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Leichhardt, Sydney Aims For 100% Renewable Energy By 2025

This article was originally published on RenewEconomy.
By Sophie Vorrath

The council of the inner-west Sydney city of Leichhardt has committed to becoming 100 per cent renewable by 2025, building on its recent draft plan to tackle climate change by reducing emissions in local government facilities.

Leichhardt, which last year became the second council in NSW to achieve carbon neutrality, made the commitment last week – a goal it plans to achieve through direct investment in renewable energy, and without the need to purchase offsets.

Leichhardt is also one of eight Sydney councils – including Marrickville, Ashfield, Canterbury, Kogarah, Rockdale, Bankstown and Canada Bay – working with the Institute for Sustainable Futures to develop a renewable energy master plan for the region.

The master plan aims to identify the best ways to replace fossil fuels with renewable energy sources, including solar PV, solar thermal, waste-to-energy, mini hydro, wind power and co/trigeneration. There is also the potential for alignment with the City of Sydney’s renewable energy plan.

As part of its own plan, Leichhardt aims to install a large amount of solar across council facilities, including the Town Hall and Balmain Library. A cogeneration plant is being constructed at Leichhardt Park Aquatic Centre – the Council’s largest consumer of electricity. The plan also proposes retrofitting existing energy sources in facilities to be environmentally friendly.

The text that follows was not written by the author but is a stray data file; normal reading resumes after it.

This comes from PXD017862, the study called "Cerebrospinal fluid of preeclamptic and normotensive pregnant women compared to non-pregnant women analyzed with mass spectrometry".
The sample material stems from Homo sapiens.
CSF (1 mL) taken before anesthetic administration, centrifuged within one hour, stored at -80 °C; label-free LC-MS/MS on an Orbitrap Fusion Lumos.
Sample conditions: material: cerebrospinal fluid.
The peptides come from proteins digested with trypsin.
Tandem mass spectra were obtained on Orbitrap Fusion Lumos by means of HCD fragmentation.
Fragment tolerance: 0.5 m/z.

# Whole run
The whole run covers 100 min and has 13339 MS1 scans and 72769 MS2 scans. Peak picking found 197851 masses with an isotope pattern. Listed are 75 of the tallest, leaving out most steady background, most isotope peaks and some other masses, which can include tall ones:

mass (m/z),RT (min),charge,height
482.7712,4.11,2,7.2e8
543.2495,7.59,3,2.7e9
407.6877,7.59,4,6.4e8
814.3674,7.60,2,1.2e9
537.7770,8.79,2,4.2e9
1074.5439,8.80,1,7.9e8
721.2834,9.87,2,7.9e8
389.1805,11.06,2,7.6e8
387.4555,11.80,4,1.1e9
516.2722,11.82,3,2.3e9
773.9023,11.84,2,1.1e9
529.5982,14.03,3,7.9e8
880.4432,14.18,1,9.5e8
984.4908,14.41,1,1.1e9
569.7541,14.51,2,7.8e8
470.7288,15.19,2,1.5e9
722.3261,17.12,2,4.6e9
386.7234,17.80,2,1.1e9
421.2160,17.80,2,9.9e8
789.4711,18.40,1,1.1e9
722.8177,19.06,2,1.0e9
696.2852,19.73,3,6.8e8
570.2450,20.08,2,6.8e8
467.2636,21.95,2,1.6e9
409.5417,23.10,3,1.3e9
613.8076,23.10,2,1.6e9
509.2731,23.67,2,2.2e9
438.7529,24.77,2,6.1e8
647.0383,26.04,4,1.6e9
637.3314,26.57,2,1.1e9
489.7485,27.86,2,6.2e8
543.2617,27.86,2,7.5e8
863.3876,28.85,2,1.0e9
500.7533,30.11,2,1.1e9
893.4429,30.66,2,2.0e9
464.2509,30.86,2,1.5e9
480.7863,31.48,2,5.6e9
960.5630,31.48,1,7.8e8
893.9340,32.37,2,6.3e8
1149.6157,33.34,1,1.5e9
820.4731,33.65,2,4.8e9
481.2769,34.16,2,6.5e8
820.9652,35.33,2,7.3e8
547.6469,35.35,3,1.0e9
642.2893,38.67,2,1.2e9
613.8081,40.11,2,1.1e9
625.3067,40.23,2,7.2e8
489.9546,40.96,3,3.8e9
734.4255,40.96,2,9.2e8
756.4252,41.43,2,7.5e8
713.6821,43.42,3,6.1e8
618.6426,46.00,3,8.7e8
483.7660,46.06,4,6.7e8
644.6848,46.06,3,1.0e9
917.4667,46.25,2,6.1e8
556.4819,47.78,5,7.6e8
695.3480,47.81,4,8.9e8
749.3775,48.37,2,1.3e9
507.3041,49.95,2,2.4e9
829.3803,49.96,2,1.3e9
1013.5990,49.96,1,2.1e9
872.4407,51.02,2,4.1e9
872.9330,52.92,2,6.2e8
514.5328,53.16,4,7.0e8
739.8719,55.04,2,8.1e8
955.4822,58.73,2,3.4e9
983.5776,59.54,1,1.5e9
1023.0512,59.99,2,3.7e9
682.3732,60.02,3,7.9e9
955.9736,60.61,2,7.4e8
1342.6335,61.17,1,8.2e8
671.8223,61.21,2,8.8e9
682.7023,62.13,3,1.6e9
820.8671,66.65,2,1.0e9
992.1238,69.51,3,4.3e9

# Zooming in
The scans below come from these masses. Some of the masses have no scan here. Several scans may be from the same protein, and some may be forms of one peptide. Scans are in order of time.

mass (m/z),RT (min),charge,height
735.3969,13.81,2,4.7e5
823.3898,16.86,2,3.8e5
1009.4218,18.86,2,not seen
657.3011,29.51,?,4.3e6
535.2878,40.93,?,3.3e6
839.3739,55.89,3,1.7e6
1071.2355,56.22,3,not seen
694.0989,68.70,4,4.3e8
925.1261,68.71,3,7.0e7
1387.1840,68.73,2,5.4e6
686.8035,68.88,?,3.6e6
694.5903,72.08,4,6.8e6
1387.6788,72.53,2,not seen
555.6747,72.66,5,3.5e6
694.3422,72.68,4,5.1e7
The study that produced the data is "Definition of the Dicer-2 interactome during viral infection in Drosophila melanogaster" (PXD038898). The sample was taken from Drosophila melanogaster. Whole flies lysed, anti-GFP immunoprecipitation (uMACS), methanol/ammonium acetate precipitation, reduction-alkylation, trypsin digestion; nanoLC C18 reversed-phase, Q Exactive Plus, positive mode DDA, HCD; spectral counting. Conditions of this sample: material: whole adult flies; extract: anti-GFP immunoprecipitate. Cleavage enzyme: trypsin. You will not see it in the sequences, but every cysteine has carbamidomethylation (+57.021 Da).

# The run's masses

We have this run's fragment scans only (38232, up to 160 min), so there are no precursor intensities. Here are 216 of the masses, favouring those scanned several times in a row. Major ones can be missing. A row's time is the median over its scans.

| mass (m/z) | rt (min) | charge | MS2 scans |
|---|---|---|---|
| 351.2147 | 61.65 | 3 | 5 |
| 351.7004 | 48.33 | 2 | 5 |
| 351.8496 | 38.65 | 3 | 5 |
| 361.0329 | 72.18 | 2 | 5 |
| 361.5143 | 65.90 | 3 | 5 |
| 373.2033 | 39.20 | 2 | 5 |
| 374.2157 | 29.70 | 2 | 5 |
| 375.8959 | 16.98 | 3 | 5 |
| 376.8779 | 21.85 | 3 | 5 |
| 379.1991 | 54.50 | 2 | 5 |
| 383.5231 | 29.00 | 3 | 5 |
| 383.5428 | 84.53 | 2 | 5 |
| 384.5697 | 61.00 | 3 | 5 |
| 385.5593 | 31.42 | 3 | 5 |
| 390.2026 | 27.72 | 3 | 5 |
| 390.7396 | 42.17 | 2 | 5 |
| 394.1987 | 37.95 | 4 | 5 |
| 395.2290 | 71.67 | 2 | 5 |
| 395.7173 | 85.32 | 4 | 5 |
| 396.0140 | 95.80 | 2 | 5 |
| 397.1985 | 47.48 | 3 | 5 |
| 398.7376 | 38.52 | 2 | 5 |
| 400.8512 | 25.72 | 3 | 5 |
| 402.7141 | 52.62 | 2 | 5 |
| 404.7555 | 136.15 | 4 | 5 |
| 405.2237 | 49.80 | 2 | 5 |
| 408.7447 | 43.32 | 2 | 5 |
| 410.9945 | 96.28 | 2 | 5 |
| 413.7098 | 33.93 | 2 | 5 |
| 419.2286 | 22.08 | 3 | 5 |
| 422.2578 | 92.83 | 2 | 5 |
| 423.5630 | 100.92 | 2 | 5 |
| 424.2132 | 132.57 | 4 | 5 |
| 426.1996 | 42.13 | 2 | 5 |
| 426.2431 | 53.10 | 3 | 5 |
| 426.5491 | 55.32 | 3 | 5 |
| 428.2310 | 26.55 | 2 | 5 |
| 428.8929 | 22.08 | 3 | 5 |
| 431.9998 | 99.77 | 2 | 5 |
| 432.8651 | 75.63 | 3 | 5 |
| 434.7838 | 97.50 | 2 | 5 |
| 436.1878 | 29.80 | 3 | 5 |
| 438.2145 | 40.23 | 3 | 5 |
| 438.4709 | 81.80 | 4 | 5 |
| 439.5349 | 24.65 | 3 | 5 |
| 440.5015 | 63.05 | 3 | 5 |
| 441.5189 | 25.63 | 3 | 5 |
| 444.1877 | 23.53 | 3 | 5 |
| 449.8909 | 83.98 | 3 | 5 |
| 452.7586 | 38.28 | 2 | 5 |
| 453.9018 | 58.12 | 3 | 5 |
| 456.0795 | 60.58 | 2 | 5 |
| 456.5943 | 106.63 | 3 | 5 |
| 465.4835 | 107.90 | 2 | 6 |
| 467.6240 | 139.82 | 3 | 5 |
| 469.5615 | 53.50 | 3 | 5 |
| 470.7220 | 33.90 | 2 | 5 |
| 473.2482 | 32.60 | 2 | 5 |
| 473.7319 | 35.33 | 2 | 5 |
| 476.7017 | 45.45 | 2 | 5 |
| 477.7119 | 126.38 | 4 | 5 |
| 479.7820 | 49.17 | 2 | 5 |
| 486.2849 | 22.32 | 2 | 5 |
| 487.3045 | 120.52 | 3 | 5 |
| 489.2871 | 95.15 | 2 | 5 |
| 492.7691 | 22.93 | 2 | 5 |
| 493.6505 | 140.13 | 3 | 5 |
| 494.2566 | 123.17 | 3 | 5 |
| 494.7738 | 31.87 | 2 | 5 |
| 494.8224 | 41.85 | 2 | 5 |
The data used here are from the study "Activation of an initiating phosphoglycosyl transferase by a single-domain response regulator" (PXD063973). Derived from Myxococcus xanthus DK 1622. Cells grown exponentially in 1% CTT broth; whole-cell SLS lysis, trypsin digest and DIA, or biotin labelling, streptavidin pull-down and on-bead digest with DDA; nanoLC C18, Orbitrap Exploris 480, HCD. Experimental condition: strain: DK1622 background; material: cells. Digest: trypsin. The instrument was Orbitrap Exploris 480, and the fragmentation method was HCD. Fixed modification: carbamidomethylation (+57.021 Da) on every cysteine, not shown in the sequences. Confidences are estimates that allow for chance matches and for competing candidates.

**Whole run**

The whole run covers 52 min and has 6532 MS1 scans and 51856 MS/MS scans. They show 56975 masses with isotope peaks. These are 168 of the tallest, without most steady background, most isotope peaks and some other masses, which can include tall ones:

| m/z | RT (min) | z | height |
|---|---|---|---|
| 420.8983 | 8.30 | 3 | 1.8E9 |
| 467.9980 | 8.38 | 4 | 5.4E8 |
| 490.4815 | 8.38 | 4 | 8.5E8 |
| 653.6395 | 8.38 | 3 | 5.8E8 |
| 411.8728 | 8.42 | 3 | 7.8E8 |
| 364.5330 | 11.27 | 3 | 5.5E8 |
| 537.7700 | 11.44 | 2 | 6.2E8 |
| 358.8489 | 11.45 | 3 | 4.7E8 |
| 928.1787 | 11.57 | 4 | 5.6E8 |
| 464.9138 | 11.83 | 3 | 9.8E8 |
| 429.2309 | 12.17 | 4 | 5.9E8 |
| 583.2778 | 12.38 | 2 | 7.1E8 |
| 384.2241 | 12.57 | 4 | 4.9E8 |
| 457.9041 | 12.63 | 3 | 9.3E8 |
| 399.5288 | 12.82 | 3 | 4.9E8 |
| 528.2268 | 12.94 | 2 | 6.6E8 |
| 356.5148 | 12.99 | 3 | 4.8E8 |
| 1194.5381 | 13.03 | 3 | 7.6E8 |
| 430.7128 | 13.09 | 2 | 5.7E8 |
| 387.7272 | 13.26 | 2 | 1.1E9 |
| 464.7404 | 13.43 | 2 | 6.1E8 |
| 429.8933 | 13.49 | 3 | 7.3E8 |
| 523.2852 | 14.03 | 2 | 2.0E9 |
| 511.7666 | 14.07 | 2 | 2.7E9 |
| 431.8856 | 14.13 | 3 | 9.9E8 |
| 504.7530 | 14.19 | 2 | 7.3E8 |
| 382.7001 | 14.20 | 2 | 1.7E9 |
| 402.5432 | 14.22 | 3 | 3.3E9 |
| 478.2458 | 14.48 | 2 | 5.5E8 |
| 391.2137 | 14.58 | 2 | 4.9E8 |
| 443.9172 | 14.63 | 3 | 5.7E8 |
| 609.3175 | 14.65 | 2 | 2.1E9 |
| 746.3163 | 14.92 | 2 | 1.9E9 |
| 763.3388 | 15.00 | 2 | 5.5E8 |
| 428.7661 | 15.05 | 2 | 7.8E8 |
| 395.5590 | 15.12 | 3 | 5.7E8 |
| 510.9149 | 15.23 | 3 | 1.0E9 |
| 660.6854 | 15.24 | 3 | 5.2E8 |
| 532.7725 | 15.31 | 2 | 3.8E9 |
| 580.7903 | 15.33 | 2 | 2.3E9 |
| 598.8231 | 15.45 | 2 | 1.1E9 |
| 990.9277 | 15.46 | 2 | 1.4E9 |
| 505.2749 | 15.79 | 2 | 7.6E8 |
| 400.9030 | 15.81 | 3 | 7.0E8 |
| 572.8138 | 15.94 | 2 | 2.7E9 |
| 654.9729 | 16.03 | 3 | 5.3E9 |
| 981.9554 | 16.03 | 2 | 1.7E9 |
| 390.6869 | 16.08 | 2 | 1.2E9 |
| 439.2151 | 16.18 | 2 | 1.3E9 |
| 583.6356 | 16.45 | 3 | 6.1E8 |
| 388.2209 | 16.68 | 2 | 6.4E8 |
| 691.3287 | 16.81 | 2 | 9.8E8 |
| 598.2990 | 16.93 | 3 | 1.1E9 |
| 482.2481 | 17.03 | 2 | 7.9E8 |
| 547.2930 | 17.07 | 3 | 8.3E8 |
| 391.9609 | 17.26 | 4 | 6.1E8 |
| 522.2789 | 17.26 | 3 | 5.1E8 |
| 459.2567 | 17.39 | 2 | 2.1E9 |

Development of the city’s renewable energy plan is largely credited to the Greens councillors, who are said to have worked hard to gain the support of their Labor, Independent and Liberal counterparts.

(Leichhardt Mayor Darcy Byrne – who is from the ALP – said in February he was “committed to maintaining carbon neutrality,” and that it was “an unanimous position of Council across all political parties to take serious action to address carbon emissions.”)

“Under the Greens’ leadership, Leichhardt has become only the second council in NSW to be carbon neutral,” said Greens Councillor and chair of the Environment Committee, Daniel Kogoy.

“We have increased solar PV installations eight-fold, rolled out Sydney’s first active LED lighting project at Johnstons Creek, established the annual Footprints Ecofestival, and are taking the lead on a seven-council and community-owned inner Sydney renewable energy masterplan. The masterplan will map Leichhardt Council’s progression to 100 per cent renewable energy.”

Kogoy says the plan to shift to 100% renewables will also produce significant local economic benefits, creating new investment opportunities, new jobs and a safe climate.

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